Crazy for the Storm: A Memoir of Survival (Anglais) Broché – 11 mai 2010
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Descriptions du produit
Revue de presse
“Cinematic and personal . . . Ollestad’s insights into growing up in a broken home and adolescence in southern California are as engrossing as the story of his trip down the mountain.” (Chicago Tribune)
“Riveting.” (Entertainment Weekly)
“Breathtaking...A portrait of a father’s consuming love for his son, Crazy for the Storm will keep you up late into the night.” (Washington Post Book World)
“Tragic and exotic ...[with] short, punchy chapters and...nonstop emphasis on adrenaline-fueled excitement.” (Janet Maslin, New York Times)
“The memoir is as much about a father-son relationship as it is a survival story...Ollestad says his father’s life philosophy about surfing and skiing - ‘knowing there’s always a place to go and find peace, clear your mind’ - got him down the mountain and through life.” (USA Today)
“A page-turning adventure tale . . . and a meditation on manhood.” (Los Angeles Magazine)
“At times beautiful, at times heart-wrenching, Crazy for the Storm is a commanding read--a tale that proves the power of the human spirit can rise against any challenge, and a father’s legacy can be more than he imagines. (BookPage)
“Crazy for the Storm is an absolutely compelling book which I read in one long sitting. The fact that it’s true made me shudder, but then Norman Ollestad is a fine writer and every detail is convincing.” (Jim Harrison)
“Extraordinary—an adventure story with a rich psychological foundation from an enormously talented author. Crazy for the Storm is a powerful book. It deserves to be a bestseller.” (Pulitzer Prize–winner Lucinda Franks, author of My Father's Secret War)
“As much a thriller as a memoir . . . gorgeously written, perfectly controlled.” (Carolyn See)
“A heart-stopping adventure that ends in tragedy and in triumph, a love story that fearlessly explores the bond between a father and son and what it means to lead a life without limits.” (Susan Cheever)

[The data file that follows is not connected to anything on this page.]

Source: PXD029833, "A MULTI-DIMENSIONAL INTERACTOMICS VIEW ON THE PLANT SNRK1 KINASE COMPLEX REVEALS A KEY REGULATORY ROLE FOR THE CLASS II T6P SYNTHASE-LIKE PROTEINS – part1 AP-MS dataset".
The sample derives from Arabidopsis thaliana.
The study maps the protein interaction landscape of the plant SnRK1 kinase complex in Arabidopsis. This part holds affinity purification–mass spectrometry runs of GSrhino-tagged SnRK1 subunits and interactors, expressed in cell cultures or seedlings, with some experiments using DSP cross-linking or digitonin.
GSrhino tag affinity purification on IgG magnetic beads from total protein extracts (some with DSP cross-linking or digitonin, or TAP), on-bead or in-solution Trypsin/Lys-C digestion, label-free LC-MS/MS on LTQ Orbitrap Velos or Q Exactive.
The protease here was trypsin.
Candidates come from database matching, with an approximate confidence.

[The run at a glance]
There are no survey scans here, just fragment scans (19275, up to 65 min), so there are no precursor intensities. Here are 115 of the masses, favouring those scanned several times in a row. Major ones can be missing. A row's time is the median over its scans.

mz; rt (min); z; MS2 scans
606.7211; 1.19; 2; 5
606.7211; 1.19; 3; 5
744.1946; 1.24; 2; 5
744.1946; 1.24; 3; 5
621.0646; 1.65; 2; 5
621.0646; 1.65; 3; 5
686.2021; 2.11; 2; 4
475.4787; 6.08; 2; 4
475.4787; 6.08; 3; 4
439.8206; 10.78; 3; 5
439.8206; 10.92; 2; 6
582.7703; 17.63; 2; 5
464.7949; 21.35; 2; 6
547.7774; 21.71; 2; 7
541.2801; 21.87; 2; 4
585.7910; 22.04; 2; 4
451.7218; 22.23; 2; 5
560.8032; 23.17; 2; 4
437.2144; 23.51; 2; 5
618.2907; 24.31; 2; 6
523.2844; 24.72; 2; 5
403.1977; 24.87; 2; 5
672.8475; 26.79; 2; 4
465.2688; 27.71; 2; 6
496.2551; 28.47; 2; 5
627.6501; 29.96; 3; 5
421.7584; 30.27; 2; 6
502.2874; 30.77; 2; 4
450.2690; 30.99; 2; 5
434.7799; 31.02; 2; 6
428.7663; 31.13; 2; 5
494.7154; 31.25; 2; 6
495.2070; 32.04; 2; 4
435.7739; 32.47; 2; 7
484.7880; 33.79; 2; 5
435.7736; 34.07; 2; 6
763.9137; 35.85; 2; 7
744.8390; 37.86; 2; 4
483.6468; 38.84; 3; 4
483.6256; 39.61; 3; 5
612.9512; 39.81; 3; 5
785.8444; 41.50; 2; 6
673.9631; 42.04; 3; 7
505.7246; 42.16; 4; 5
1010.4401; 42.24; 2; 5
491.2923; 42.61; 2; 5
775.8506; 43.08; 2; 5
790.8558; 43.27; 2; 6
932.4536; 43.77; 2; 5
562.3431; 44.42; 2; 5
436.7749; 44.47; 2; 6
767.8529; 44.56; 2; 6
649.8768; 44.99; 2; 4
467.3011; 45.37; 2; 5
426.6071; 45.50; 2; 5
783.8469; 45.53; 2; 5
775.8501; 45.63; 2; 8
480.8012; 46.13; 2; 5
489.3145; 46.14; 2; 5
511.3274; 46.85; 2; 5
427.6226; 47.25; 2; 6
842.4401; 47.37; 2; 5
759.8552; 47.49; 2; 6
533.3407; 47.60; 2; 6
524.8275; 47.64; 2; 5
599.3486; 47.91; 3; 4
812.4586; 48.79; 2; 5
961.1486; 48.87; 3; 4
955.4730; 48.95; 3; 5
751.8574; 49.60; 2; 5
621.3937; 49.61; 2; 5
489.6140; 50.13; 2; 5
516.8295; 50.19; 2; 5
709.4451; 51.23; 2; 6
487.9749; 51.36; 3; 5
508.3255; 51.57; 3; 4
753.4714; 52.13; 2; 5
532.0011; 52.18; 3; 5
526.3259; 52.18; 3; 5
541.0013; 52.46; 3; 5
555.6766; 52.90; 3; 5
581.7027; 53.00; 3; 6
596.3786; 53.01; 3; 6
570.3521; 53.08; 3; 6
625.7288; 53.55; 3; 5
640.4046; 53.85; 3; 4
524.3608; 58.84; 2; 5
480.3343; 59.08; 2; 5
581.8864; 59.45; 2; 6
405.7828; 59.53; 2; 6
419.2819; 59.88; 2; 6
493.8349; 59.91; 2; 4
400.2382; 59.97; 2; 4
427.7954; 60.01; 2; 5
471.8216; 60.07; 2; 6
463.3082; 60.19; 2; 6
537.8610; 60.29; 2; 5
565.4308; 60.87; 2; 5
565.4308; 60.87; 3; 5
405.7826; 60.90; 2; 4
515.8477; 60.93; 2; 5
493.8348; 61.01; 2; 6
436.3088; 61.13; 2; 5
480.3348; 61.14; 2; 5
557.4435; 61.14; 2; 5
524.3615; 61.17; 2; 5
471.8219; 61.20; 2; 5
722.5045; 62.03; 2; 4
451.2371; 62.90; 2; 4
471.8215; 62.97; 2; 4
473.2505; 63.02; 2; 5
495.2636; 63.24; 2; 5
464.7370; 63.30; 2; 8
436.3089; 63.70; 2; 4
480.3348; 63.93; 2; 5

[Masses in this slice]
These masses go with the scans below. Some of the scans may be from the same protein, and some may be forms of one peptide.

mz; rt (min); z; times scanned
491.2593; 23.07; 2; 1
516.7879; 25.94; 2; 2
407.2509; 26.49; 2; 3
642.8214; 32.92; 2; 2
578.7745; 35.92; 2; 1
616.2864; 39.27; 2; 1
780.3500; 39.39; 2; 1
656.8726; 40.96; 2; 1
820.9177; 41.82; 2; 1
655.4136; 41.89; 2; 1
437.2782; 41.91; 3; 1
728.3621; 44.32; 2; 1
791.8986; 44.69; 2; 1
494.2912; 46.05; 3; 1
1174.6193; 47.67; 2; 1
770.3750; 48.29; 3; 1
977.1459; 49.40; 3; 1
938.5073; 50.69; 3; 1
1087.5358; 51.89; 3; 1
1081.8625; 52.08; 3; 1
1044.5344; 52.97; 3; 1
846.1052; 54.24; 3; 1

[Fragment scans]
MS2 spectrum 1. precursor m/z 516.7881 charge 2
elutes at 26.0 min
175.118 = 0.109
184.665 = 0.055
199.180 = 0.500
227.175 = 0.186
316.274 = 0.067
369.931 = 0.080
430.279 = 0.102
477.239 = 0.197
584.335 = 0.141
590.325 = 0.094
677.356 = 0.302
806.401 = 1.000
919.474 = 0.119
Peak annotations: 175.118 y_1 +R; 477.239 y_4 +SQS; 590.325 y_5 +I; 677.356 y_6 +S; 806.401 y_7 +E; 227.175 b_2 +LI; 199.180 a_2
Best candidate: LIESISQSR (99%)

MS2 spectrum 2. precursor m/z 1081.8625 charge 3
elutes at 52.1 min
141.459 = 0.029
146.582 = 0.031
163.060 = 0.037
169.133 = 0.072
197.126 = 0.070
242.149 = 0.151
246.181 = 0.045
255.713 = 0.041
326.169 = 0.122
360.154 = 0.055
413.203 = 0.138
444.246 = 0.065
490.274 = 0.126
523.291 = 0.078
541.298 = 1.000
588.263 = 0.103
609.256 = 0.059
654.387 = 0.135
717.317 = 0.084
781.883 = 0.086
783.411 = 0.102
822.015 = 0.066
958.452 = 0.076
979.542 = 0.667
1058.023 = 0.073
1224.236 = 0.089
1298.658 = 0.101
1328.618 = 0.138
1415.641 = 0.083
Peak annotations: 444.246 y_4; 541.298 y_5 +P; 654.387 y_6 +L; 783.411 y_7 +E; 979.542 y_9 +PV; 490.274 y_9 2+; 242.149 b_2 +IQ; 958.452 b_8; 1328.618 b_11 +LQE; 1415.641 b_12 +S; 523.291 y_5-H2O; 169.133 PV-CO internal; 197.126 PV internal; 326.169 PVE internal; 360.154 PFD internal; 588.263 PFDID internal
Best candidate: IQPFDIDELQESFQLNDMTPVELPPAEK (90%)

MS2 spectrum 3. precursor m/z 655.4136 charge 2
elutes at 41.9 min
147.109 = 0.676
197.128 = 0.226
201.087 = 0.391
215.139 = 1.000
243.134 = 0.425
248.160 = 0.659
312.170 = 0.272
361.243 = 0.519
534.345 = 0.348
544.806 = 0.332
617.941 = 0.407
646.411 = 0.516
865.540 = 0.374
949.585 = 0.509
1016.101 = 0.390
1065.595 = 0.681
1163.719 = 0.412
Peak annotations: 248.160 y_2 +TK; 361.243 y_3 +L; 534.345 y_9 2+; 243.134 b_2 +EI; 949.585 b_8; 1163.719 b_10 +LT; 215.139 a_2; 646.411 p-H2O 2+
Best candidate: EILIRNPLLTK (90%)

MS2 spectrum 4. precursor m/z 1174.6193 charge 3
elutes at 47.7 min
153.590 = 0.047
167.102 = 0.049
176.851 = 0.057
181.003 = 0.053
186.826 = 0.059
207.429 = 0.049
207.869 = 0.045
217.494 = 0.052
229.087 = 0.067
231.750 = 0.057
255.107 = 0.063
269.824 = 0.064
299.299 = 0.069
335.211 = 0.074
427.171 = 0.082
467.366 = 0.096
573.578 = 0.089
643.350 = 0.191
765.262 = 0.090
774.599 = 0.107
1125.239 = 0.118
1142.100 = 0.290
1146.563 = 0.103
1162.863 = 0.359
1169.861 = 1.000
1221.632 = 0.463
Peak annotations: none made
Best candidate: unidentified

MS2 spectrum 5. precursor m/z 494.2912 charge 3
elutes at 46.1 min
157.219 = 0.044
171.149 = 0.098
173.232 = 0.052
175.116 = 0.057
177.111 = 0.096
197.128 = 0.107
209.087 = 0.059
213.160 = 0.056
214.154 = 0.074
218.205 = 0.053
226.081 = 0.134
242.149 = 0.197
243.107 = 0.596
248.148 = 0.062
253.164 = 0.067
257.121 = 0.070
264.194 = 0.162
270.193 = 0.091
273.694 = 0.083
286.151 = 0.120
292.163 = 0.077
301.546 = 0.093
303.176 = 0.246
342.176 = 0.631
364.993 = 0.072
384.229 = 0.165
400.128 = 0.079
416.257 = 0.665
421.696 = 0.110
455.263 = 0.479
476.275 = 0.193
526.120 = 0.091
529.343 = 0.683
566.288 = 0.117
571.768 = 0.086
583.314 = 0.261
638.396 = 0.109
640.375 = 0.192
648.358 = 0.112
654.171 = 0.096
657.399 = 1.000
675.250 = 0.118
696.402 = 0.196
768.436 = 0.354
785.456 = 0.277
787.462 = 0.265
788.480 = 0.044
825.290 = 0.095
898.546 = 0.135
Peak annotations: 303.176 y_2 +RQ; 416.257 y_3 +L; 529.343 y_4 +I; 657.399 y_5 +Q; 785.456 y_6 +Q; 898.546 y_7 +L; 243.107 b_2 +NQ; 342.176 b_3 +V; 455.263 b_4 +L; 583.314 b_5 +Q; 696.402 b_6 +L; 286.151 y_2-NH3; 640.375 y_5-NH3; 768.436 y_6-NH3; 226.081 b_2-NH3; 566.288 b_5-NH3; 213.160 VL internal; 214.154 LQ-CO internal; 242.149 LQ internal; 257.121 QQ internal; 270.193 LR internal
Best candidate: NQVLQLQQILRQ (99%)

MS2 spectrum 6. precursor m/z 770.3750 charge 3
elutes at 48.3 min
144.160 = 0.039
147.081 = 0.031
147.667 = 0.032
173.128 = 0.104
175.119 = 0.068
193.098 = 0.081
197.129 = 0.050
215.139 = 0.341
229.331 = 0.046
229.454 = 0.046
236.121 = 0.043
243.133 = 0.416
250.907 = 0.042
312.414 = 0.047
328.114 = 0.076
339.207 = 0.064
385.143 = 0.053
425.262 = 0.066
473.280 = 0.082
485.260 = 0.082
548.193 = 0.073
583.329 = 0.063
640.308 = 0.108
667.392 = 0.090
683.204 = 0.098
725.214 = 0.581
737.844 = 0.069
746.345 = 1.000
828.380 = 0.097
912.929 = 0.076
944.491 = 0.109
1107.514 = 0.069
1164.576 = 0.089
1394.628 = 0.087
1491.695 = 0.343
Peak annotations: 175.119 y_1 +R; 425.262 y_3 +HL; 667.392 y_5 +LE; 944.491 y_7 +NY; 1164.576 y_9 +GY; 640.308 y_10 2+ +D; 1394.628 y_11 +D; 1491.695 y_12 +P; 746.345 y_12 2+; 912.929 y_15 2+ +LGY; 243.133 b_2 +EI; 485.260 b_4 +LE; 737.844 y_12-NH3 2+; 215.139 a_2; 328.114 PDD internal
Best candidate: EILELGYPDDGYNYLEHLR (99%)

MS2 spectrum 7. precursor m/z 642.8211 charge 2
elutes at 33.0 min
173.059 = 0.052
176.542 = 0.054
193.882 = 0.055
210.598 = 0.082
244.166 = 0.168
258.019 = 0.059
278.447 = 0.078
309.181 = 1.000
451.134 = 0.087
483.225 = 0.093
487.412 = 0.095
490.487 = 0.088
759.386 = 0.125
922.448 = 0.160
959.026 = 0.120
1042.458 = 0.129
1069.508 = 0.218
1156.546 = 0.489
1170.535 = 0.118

“A book that may well be read for generations. It’s a book that fathers should give to their sons, but sons should give it to their fathers, too . . . mothers, wives, sisters and daughters: read it and weep for all the boys and men you have ever loved.” (Russell Banks)
“Engrossing...Ollestad hits several notes that should make his memoir irresistible to those looking for page-turning but thought-provoking summer reading along the lines of Jon Krakauer’s Into Thin Air (1997)…Deep and resonant.” (Kirkus Reviews)
“Never a dull moment....[Ollestad has] written a beautiful story about a thrill-loving father — ‘the man with the sunshine in his eyes’— who taught his boy not just how to live, but how to thrive.” (Houston Chronicle)
Présentation de l'éditeur
“Breathtaking....Crazy for the Storm will keep you up late into the night.”
—Washington Post Book World
Norman Olstead’s New York Times bestselling memoir Crazy for the Storm is the story of the harrowing plane crash the author miraculously survived at age eleven, framed by the moving tale of his complicated relationship with his charismatic, adrenaline-addicted father. Destined to stand with other classic true stories of man against nature—Into Thin Air and Into the Wild by Jon Krakauer; Sebastian Junger’s The Perfect Storm—it is a literary triumph that novelist Russell Banks (Affliction) calls, “A heart-stopping story beautifully told….Norman Olstead has written a book that may well be read for generations.”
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Détails sur le produit